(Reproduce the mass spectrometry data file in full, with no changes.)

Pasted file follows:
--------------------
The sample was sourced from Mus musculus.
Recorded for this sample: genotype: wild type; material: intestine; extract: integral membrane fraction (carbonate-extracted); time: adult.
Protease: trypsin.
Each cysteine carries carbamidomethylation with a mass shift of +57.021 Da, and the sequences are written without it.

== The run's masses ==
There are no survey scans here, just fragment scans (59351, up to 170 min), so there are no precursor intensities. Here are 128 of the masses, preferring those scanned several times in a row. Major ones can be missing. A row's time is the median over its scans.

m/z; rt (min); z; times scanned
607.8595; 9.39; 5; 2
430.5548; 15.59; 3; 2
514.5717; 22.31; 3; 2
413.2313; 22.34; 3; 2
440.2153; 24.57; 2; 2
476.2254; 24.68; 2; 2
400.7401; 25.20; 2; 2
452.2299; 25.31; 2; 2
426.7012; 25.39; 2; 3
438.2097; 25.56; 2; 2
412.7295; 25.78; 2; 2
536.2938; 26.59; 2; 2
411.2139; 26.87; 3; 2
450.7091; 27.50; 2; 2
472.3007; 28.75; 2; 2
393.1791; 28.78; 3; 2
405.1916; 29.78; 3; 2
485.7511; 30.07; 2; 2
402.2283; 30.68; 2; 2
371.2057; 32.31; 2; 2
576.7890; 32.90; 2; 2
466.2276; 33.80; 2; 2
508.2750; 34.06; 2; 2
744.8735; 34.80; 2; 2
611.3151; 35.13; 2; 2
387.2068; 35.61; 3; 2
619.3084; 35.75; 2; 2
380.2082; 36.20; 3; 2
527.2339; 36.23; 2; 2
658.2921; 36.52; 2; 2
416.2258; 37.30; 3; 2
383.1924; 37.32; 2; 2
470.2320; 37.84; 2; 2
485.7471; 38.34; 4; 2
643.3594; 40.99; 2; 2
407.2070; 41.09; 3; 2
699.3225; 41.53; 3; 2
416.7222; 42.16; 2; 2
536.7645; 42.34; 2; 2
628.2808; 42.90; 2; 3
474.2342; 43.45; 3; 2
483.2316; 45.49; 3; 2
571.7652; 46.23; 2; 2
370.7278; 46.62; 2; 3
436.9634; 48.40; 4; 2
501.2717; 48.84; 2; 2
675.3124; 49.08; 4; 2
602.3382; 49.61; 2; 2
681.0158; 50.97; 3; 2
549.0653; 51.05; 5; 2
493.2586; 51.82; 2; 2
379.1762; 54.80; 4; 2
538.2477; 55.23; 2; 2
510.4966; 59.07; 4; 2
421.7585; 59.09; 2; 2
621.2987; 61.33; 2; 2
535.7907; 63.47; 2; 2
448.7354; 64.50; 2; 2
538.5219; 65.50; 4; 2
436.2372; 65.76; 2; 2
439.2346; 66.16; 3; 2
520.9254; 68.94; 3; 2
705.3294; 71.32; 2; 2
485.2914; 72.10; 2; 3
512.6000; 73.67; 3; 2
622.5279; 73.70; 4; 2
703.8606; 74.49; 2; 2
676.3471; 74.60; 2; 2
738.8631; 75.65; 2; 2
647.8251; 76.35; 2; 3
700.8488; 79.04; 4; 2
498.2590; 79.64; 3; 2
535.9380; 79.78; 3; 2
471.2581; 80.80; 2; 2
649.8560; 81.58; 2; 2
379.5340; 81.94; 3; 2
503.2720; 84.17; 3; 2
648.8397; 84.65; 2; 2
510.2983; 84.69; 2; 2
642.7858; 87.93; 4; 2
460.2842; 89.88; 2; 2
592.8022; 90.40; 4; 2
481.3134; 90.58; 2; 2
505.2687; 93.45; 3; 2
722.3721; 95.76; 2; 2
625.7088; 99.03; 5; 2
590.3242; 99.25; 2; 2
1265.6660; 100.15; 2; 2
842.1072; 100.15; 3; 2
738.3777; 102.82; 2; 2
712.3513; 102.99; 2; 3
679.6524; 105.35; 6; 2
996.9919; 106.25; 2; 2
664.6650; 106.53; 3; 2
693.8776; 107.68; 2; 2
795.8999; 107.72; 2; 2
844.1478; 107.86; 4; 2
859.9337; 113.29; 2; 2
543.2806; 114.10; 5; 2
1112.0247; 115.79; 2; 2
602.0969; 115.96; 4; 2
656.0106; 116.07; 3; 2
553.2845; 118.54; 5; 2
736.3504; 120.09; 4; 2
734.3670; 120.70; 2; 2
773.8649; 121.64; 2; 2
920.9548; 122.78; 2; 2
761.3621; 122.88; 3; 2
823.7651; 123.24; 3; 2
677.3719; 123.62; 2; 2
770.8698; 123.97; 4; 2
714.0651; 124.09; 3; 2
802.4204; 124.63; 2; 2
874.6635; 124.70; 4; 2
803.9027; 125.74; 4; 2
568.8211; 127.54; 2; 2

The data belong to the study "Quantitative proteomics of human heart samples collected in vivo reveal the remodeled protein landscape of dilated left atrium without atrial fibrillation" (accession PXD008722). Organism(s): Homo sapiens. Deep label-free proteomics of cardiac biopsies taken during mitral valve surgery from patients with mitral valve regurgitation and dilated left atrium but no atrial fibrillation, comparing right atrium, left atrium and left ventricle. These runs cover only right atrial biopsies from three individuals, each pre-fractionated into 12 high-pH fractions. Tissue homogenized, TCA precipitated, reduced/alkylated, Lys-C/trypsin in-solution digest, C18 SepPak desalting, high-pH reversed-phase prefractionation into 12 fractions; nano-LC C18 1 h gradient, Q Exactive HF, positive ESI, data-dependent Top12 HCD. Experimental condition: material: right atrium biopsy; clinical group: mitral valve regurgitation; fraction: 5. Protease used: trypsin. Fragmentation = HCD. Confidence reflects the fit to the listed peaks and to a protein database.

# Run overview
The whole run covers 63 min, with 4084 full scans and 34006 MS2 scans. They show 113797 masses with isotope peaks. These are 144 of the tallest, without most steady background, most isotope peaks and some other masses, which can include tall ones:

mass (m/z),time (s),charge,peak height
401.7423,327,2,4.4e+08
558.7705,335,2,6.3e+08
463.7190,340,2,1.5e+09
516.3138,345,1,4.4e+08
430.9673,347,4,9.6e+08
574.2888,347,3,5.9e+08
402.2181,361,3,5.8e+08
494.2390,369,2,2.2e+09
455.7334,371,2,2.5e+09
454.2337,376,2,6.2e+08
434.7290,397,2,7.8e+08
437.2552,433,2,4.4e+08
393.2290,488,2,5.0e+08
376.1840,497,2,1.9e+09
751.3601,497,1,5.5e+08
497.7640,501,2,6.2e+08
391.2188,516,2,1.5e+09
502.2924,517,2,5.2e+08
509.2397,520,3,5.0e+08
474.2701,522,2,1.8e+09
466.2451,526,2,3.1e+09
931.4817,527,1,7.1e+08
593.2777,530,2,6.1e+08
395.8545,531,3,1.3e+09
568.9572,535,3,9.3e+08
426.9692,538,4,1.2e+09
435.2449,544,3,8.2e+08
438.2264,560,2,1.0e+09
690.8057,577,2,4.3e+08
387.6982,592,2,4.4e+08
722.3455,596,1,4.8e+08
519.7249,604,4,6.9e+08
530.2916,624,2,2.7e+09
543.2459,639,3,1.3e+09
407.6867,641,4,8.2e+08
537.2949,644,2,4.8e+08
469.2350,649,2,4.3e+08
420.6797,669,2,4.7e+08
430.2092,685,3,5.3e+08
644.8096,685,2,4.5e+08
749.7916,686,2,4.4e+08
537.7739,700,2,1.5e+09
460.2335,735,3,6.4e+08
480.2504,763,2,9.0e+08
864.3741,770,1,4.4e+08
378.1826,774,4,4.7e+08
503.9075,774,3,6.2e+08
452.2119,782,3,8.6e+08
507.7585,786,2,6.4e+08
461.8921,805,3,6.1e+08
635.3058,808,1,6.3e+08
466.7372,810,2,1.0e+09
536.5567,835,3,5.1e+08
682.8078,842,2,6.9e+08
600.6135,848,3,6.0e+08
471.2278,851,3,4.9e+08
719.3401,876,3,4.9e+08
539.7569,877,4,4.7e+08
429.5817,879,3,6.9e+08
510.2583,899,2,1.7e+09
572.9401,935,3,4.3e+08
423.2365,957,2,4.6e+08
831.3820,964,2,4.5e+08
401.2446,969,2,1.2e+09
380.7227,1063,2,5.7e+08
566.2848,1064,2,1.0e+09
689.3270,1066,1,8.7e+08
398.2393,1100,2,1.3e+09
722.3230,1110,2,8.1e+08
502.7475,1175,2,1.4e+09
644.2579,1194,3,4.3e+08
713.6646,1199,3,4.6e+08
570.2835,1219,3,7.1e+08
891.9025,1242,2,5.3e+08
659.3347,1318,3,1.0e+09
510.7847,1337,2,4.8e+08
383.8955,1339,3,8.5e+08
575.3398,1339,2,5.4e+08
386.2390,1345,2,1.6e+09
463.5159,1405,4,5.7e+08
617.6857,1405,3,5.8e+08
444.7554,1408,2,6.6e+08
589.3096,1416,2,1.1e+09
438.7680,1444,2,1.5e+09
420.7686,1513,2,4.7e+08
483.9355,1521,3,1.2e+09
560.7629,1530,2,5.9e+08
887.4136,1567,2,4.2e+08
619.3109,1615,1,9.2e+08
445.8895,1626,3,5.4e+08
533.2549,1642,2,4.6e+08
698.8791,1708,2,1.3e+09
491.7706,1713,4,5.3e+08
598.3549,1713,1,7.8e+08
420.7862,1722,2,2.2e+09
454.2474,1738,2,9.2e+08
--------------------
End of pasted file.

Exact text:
The sample was sourced from Mus musculus.
Recorded for this sample: genotype: wild type; material: intestine; extract: integral membrane fraction (carbonate-extracted); time: adult.
Protease: trypsin.
Each cysteine carries carbamidomethylation with a mass shift of +57.021 Da, and the sequences are written without it.

== The run's masses ==
There are no survey scans here, just fragment scans (59351, up to 170 min), so there are no precursor intensities. Here are 128 of the masses, preferring those scanned several times in a row. Major ones can be missing. A row's time is the median over its scans.

m/z; rt (min); z; times scanned
607.8595; 9.39; 5; 2
430.5548; 15.59; 3; 2
514.5717; 22.31; 3; 2
413.2313; 22.34; 3; 2
440.2153; 24.57; 2; 2
476.2254; 24.68; 2; 2
400.7401; 25.20; 2; 2
452.2299; 25.31; 2; 2
426.7012; 25.39; 2; 3
438.2097; 25.56; 2; 2
412.7295; 25.78; 2; 2
536.2938; 26.59; 2; 2
411.2139; 26.87; 3; 2
450.7091; 27.50; 2; 2
472.3007; 28.75; 2; 2
393.1791; 28.78; 3; 2
405.1916; 29.78; 3; 2
485.7511; 30.07; 2; 2
402.2283; 30.68; 2; 2
371.2057; 32.31; 2; 2
576.7890; 32.90; 2; 2
466.2276; 33.80; 2; 2
508.2750; 34.06; 2; 2
744.8735; 34.80; 2; 2
611.3151; 35.13; 2; 2
387.2068; 35.61; 3; 2
619.3084; 35.75; 2; 2
380.2082; 36.20; 3; 2
527.2339; 36.23; 2; 2
658.2921; 36.52; 2; 2
416.2258; 37.30; 3; 2
383.1924; 37.32; 2; 2
470.2320; 37.84; 2; 2
485.7471; 38.34; 4; 2
643.3594; 40.99; 2; 2
407.2070; 41.09; 3; 2
699.3225; 41.53; 3; 2
416.7222; 42.16; 2; 2
536.7645; 42.34; 2; 2
628.2808; 42.90; 2; 3
474.2342; 43.45; 3; 2
483.2316; 45.49; 3; 2
571.7652; 46.23; 2; 2
370.7278; 46.62; 2; 3
436.9634; 48.40; 4; 2
501.2717; 48.84; 2; 2
675.3124; 49.08; 4; 2
602.3382; 49.61; 2; 2
681.0158; 50.97; 3; 2
549.0653; 51.05; 5; 2
493.2586; 51.82; 2; 2
379.1762; 54.80; 4; 2
538.2477; 55.23; 2; 2
510.4966; 59.07; 4; 2
421.7585; 59.09; 2; 2
621.2987; 61.33; 2; 2
535.7907; 63.47; 2; 2
448.7354; 64.50; 2; 2
538.5219; 65.50; 4; 2
436.2372; 65.76; 2; 2
439.2346; 66.16; 3; 2
520.9254; 68.94; 3; 2
705.3294; 71.32; 2; 2
485.2914; 72.10; 2; 3
512.6000; 73.67; 3; 2
622.5279; 73.70; 4; 2
703.8606; 74.49; 2; 2
676.3471; 74.60; 2; 2
738.8631; 75.65; 2; 2
647.8251; 76.35; 2; 3
700.8488; 79.04; 4; 2
498.2590; 79.64; 3; 2
535.9380; 79.78; 3; 2
471.2581; 80.80; 2; 2
649.8560; 81.58; 2; 2
379.5340; 81.94; 3; 2
503.2720; 84.17; 3; 2
648.8397; 84.65; 2; 2
510.2983; 84.69; 2; 2
642.7858; 87.93; 4; 2
460.2842; 89.88; 2; 2
592.8022; 90.40; 4; 2
481.3134; 90.58; 2; 2
505.2687; 93.45; 3; 2
722.3721; 95.76; 2; 2
625.7088; 99.03; 5; 2
590.3242; 99.25; 2; 2
1265.6660; 100.15; 2; 2
842.1072; 100.15; 3; 2
738.3777; 102.82; 2; 2
712.3513; 102.99; 2; 3
679.6524; 105.35; 6; 2
996.9919; 106.25; 2; 2
664.6650; 106.53; 3; 2
693.8776; 107.68; 2; 2
795.8999; 107.72; 2; 2
844.1478; 107.86; 4; 2
859.9337; 113.29; 2; 2
543.2806; 114.10; 5; 2
1112.0247; 115.79; 2; 2
602.0969; 115.96; 4; 2
656.0106; 116.07; 3; 2
553.2845; 118.54; 5; 2
736.3504; 120.09; 4; 2
734.3670; 120.70; 2; 2
773.8649; 121.64; 2; 2
920.9548; 122.78; 2; 2
761.3621; 122.88; 3; 2
823.7651; 123.24; 3; 2
677.3719; 123.62; 2; 2
770.8698; 123.97; 4; 2
714.0651; 124.09; 3; 2
802.4204; 124.63; 2; 2
874.6635; 124.70; 4; 2
803.9027; 125.74; 4; 2
568.8211; 127.54; 2; 2

The data belong to the study "Quantitative proteomics of human heart samples collected in vivo reveal the remodeled protein landscape of dilated left atrium without atrial fibrillation" (accession PXD008722). Organism(s): Homo sapiens. Deep label-free proteomics of cardiac biopsies taken during mitral valve surgery from patients with mitral valve regurgitation and dilated left atrium but no atrial fibrillation, comparing right atrium, left atrium and left ventricle. These runs cover only right atrial biopsies from three individuals, each pre-fractionated into 12 high-pH fractions. Tissue homogenized, TCA precipitated, reduced/alkylated, Lys-C/trypsin in-solution digest, C18 SepPak desalting, high-pH reversed-phase prefractionation into 12 fractions; nano-LC C18 1 h gradient, Q Exactive HF, positive ESI, data-dependent Top12 HCD. Experimental condition: material: right atrium biopsy; clinical group: mitral valve regurgitation; fraction: 5. Protease used: trypsin. Fragmentation = HCD. Confidence reflects the fit to the listed peaks and to a protein database.

# Run overview
The whole run covers 63 min, with 4084 full scans and 34006 MS2 scans. They show 113797 masses with isotope peaks. These are 144 of the tallest, without most steady background, most isotope peaks and some other masses, which can include tall ones:

mass (m/z),time (s),charge,peak height
401.7423,327,2,4.4e+08
558.7705,335,2,6.3e+08
463.7190,340,2,1.5e+09
516.3138,345,1,4.4e+08
430.9673,347,4,9.6e+08
574.2888,347,3,5.9e+08
402.2181,361,3,5.8e+08
494.2390,369,2,2.2e+09
455.7334,371,2,2.5e+09
454.2337,376,2,6.2e+08
434.7290,397,2,7.8e+08
437.2552,433,2,4.4e+08
393.2290,488,2,5.0e+08
376.1840,497,2,1.9e+09
751.3601,497,1,5.5e+08
497.7640,501,2,6.2e+08
391.2188,516,2,1.5e+09
502.2924,517,2,5.2e+08
509.2397,520,3,5.0e+08
474.2701,522,2,1.8e+09
466.2451,526,2,3.1e+09
931.4817,527,1,7.1e+08
593.2777,530,2,6.1e+08
395.8545,531,3,1.3e+09
568.9572,535,3,9.3e+08
426.9692,538,4,1.2e+09
435.2449,544,3,8.2e+08
438.2264,560,2,1.0e+09
690.8057,577,2,4.3e+08
387.6982,592,2,4.4e+08
722.3455,596,1,4.8e+08
519.7249,604,4,6.9e+08
530.2916,624,2,2.7e+09
543.2459,639,3,1.3e+09
407.6867,641,4,8.2e+08
537.2949,644,2,4.8e+08
469.2350,649,2,4.3e+08
420.6797,669,2,4.7e+08
430.2092,685,3,5.3e+08
644.8096,685,2,4.5e+08
749.7916,686,2,4.4e+08
537.7739,700,2,1.5e+09
460.2335,735,3,6.4e+08
480.2504,763,2,9.0e+08
864.3741,770,1,4.4e+08
378.1826,774,4,4.7e+08
503.9075,774,3,6.2e+08
452.2119,782,3,8.6e+08
507.7585,786,2,6.4e+08
461.8921,805,3,6.1e+08
635.3058,808,1,6.3e+08
466.7372,810,2,1.0e+09
536.5567,835,3,5.1e+08
682.8078,842,2,6.9e+08
600.6135,848,3,6.0e+08
471.2278,851,3,4.9e+08
719.3401,876,3,4.9e+08
539.7569,877,4,4.7e+08
429.5817,879,3,6.9e+08
510.2583,899,2,1.7e+09
572.9401,935,3,4.3e+08
423.2365,957,2,4.6e+08
831.3820,964,2,4.5e+08
401.2446,969,2,1.2e+09
380.7227,1063,2,5.7e+08
566.2848,1064,2,1.0e+09
689.3270,1066,1,8.7e+08
398.2393,1100,2,1.3e+09
722.3230,1110,2,8.1e+08
502.7475,1175,2,1.4e+09
644.2579,1194,3,4.3e+08
713.6646,1199,3,4.6e+08
570.2835,1219,3,7.1e+08
891.9025,1242,2,5.3e+08
659.3347,1318,3,1.0e+09
510.7847,1337,2,4.8e+08
383.8955,1339,3,8.5e+08
575.3398,1339,2,5.4e+08
386.2390,1345,2,1.6e+09
463.5159,1405,4,5.7e+08
617.6857,1405,3,5.8e+08
444.7554,1408,2,6.6e+08
589.3096,1416,2,1.1e+09
438.7680,1444,2,1.5e+09
420.7686,1513,2,4.7e+08
483.9355,1521,3,1.2e+09
560.7629,1530,2,5.9e+08
887.4136,1567,2,4.2e+08
619.3109,1615,1,9.2e+08
445.8895,1626,3,5.4e+08
533.2549,1642,2,4.6e+08
698.8791,1708,2,1.3e+09
491.7706,1713,4,5.3e+08
598.3549,1713,1,7.8e+08
420.7862,1722,2,2.2e+09
454.2474,1738,2,9.2e+08